• Thursday, September 4, 2014

    What’s in a food label? Antibiotic free

    This summer I started a blog series on food labels. I’ve covered labels you see on meat products like Organic, Natural, Grass-fed, and Raised without Hormones.

    Another claim you commonly see with ‘Raised without Hormones’ is ‘Raised without Antibiotics,’ ‘No Antibiotics Added’ or ‘Antibiotic Free.’

    Big Island Beef

    About two years ago I wrote a blog post about why antibiotics are used and Antibiotic Residues and Antibiotic Resistance. I’m not going to get into those topics in this post, just stick to the labels.

    First, let me address Antibiotic Free.

    Just like the similar label concerning hormones, the ‘Antibiotic Free’ claim is misleading and shouldn’t be found on a meat label. You may see it on some marketing claims that are not regulated by USDA, though.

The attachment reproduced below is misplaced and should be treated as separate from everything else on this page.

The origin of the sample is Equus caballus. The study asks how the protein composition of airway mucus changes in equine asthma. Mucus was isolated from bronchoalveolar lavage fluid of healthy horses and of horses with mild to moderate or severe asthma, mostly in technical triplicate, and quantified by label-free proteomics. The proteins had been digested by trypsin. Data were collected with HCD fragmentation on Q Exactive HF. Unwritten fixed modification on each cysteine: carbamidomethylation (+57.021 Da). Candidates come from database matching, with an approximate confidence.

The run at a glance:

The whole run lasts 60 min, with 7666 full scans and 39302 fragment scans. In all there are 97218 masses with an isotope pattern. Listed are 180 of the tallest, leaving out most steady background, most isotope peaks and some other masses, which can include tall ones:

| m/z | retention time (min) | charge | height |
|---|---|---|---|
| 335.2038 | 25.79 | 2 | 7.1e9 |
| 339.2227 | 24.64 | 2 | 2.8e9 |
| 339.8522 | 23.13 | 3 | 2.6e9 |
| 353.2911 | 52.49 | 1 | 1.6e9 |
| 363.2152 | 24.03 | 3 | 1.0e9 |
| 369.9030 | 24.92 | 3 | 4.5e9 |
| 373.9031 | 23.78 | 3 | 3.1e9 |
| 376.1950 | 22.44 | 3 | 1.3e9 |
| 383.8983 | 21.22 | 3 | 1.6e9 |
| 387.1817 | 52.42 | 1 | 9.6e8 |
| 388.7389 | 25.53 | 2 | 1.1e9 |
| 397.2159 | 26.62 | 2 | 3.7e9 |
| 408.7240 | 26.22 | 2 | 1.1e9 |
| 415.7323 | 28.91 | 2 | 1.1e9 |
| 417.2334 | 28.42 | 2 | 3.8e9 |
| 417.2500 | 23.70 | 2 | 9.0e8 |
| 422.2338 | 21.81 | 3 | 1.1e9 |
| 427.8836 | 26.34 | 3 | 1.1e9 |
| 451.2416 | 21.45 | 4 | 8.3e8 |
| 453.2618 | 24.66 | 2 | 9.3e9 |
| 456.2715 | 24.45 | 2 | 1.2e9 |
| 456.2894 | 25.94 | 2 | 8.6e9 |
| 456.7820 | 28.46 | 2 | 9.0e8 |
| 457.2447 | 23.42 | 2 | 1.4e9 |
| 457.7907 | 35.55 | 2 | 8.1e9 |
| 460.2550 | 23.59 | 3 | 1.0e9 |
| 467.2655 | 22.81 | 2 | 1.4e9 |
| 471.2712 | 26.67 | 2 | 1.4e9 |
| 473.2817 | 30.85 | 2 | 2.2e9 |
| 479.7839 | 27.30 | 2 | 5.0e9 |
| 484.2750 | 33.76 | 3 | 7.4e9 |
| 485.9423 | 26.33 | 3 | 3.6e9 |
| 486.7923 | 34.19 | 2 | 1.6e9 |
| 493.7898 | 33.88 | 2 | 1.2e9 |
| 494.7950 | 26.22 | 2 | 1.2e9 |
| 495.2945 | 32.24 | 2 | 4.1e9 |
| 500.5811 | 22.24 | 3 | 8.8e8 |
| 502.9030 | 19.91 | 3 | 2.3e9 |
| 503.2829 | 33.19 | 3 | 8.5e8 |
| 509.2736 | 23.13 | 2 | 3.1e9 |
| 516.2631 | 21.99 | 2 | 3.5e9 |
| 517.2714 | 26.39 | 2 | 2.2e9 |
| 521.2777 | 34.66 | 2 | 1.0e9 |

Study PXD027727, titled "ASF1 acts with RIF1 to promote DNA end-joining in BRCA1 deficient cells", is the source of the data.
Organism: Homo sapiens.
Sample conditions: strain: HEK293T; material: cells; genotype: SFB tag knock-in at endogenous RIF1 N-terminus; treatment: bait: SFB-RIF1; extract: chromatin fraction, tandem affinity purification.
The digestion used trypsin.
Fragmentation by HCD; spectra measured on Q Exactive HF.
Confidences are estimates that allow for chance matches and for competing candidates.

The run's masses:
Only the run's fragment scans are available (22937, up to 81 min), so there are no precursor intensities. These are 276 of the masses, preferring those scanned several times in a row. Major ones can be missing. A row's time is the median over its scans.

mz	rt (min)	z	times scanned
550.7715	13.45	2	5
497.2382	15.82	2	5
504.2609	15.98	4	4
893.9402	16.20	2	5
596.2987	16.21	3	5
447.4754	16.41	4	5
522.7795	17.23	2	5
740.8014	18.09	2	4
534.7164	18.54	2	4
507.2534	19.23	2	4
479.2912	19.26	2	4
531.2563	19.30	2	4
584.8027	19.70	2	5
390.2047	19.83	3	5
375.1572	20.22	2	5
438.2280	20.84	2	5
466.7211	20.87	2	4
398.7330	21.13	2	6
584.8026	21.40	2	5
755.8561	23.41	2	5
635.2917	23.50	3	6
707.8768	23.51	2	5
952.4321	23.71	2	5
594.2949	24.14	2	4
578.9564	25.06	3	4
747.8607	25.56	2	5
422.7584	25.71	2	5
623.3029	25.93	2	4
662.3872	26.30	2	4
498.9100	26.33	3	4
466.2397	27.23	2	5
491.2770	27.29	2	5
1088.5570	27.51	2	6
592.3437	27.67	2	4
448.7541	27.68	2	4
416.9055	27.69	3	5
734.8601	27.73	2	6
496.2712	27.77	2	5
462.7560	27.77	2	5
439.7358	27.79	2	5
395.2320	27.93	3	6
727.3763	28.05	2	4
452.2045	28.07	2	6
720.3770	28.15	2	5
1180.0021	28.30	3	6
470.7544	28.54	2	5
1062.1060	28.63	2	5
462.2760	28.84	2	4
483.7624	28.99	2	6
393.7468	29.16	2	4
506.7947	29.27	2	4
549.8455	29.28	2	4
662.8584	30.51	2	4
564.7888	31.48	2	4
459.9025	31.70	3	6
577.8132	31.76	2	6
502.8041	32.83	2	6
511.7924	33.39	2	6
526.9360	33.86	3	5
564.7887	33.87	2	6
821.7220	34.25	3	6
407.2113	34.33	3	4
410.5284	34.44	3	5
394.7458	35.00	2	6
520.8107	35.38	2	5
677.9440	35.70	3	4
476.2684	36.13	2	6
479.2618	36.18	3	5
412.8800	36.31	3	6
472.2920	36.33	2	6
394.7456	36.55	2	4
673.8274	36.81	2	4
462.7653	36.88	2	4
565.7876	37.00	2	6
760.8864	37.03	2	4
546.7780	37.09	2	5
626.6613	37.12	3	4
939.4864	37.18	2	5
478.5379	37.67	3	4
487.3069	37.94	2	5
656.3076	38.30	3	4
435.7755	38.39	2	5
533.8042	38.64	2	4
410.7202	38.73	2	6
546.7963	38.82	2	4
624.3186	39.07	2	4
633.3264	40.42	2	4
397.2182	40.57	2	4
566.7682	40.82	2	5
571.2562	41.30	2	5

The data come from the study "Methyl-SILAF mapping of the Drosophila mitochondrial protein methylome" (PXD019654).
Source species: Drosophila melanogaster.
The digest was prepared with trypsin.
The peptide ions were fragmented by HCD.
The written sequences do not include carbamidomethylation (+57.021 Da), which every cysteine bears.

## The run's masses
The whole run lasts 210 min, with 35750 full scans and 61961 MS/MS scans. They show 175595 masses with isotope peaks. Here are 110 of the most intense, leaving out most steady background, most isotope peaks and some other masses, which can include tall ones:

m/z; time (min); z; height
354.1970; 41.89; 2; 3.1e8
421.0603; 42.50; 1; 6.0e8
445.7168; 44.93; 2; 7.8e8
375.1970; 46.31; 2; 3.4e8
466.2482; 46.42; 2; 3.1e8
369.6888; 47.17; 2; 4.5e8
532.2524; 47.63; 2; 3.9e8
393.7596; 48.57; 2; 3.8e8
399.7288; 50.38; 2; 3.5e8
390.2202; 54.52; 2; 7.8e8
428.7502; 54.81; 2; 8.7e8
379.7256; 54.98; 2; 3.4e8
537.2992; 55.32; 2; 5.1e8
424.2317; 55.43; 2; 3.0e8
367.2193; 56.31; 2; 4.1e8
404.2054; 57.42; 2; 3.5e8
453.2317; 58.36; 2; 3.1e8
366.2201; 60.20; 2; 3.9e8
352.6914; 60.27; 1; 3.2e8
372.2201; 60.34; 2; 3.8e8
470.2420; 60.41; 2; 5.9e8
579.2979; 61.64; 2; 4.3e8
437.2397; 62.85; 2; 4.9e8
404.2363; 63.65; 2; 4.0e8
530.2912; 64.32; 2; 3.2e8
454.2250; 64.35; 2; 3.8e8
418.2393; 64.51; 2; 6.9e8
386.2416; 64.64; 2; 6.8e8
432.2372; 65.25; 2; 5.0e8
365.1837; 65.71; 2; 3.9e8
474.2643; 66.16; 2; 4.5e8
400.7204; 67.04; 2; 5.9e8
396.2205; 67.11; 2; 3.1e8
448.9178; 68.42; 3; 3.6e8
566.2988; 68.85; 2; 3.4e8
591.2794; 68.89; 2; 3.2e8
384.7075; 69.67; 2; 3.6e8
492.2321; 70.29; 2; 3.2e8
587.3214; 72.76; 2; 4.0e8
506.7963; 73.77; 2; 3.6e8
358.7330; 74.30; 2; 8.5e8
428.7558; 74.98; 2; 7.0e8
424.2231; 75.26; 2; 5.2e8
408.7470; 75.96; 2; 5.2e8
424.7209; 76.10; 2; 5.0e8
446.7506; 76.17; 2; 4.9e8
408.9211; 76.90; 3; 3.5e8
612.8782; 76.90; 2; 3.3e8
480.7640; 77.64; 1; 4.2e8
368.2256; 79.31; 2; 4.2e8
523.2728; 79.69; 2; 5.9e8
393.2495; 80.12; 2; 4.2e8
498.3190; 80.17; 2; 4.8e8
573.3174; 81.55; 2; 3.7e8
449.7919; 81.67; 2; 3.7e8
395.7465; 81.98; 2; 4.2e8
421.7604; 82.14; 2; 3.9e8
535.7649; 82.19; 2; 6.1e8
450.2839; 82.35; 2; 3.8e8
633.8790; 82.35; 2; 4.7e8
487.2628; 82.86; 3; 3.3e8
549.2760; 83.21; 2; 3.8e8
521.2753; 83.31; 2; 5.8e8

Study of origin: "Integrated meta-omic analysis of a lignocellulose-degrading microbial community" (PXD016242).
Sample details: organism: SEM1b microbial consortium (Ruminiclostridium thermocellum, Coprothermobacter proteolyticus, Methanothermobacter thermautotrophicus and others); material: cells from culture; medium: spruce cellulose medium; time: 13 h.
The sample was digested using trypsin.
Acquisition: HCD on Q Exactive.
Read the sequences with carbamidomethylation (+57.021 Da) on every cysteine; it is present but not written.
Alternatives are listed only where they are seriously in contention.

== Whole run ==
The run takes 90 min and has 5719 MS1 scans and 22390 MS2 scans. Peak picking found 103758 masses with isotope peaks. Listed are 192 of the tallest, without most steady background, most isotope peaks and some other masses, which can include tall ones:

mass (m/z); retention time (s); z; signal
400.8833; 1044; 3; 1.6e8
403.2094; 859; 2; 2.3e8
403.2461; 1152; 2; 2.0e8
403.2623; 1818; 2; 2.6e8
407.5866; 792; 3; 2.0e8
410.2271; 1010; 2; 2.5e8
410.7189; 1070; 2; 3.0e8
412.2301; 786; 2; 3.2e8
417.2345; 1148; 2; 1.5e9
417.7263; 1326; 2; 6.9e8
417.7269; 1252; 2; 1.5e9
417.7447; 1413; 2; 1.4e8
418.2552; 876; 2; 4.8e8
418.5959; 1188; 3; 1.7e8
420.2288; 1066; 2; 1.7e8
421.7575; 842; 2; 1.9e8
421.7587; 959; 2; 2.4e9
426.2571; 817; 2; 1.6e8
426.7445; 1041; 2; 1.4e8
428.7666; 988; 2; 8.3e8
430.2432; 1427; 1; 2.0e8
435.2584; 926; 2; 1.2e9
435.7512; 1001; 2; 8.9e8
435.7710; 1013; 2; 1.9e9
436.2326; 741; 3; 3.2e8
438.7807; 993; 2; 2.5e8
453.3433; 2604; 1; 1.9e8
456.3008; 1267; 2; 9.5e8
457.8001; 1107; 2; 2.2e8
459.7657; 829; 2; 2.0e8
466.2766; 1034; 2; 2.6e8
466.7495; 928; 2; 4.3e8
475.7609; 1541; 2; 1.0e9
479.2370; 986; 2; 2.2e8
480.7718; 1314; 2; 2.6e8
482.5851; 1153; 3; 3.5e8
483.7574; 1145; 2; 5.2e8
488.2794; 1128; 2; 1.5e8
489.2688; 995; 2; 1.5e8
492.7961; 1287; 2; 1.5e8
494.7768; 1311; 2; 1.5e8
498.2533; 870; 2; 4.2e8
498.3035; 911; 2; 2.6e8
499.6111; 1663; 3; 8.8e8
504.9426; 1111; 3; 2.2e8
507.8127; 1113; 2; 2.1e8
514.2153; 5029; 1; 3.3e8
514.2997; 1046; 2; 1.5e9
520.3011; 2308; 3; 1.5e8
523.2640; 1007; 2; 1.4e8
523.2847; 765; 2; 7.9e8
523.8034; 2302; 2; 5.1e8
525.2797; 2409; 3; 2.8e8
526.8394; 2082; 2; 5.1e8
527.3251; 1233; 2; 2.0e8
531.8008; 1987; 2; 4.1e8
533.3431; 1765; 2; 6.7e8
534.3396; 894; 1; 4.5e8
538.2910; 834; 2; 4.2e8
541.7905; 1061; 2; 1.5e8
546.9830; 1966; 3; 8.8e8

All of the meat you buy in the US should be Antibiotic Free. Even if the farmer used antibiotics, those antibiotics shouldn’t be in the meat because the FDA regulates how antibiotics are administered to animals. The time when the farmer must stop using antibiotics before the animal is harvested is known as the withdrawal time. Those times differ between types of antibiotics and the species of animal, and they are explained on the antibiotic label.

    Withdrawal times allow the animal to metabolize the antibiotic and eliminate it from the body so that no residues will be left in the meat. Therefore, all meat should be free of antibiotics.

    Back to the Label

    When a meat company uses the ‘No antibiotic added’ or ‘Raised without Antibiotics’ label, they must be able to prove to the USDA that no antibiotics were used to raise that animal.

    Basically, that’s it. If the animal has never been given antibiotics, the meat company can use that label.

    This has probably been the simplest of the labels in my labeling series.

    Have you seen any other labels that you have questions about?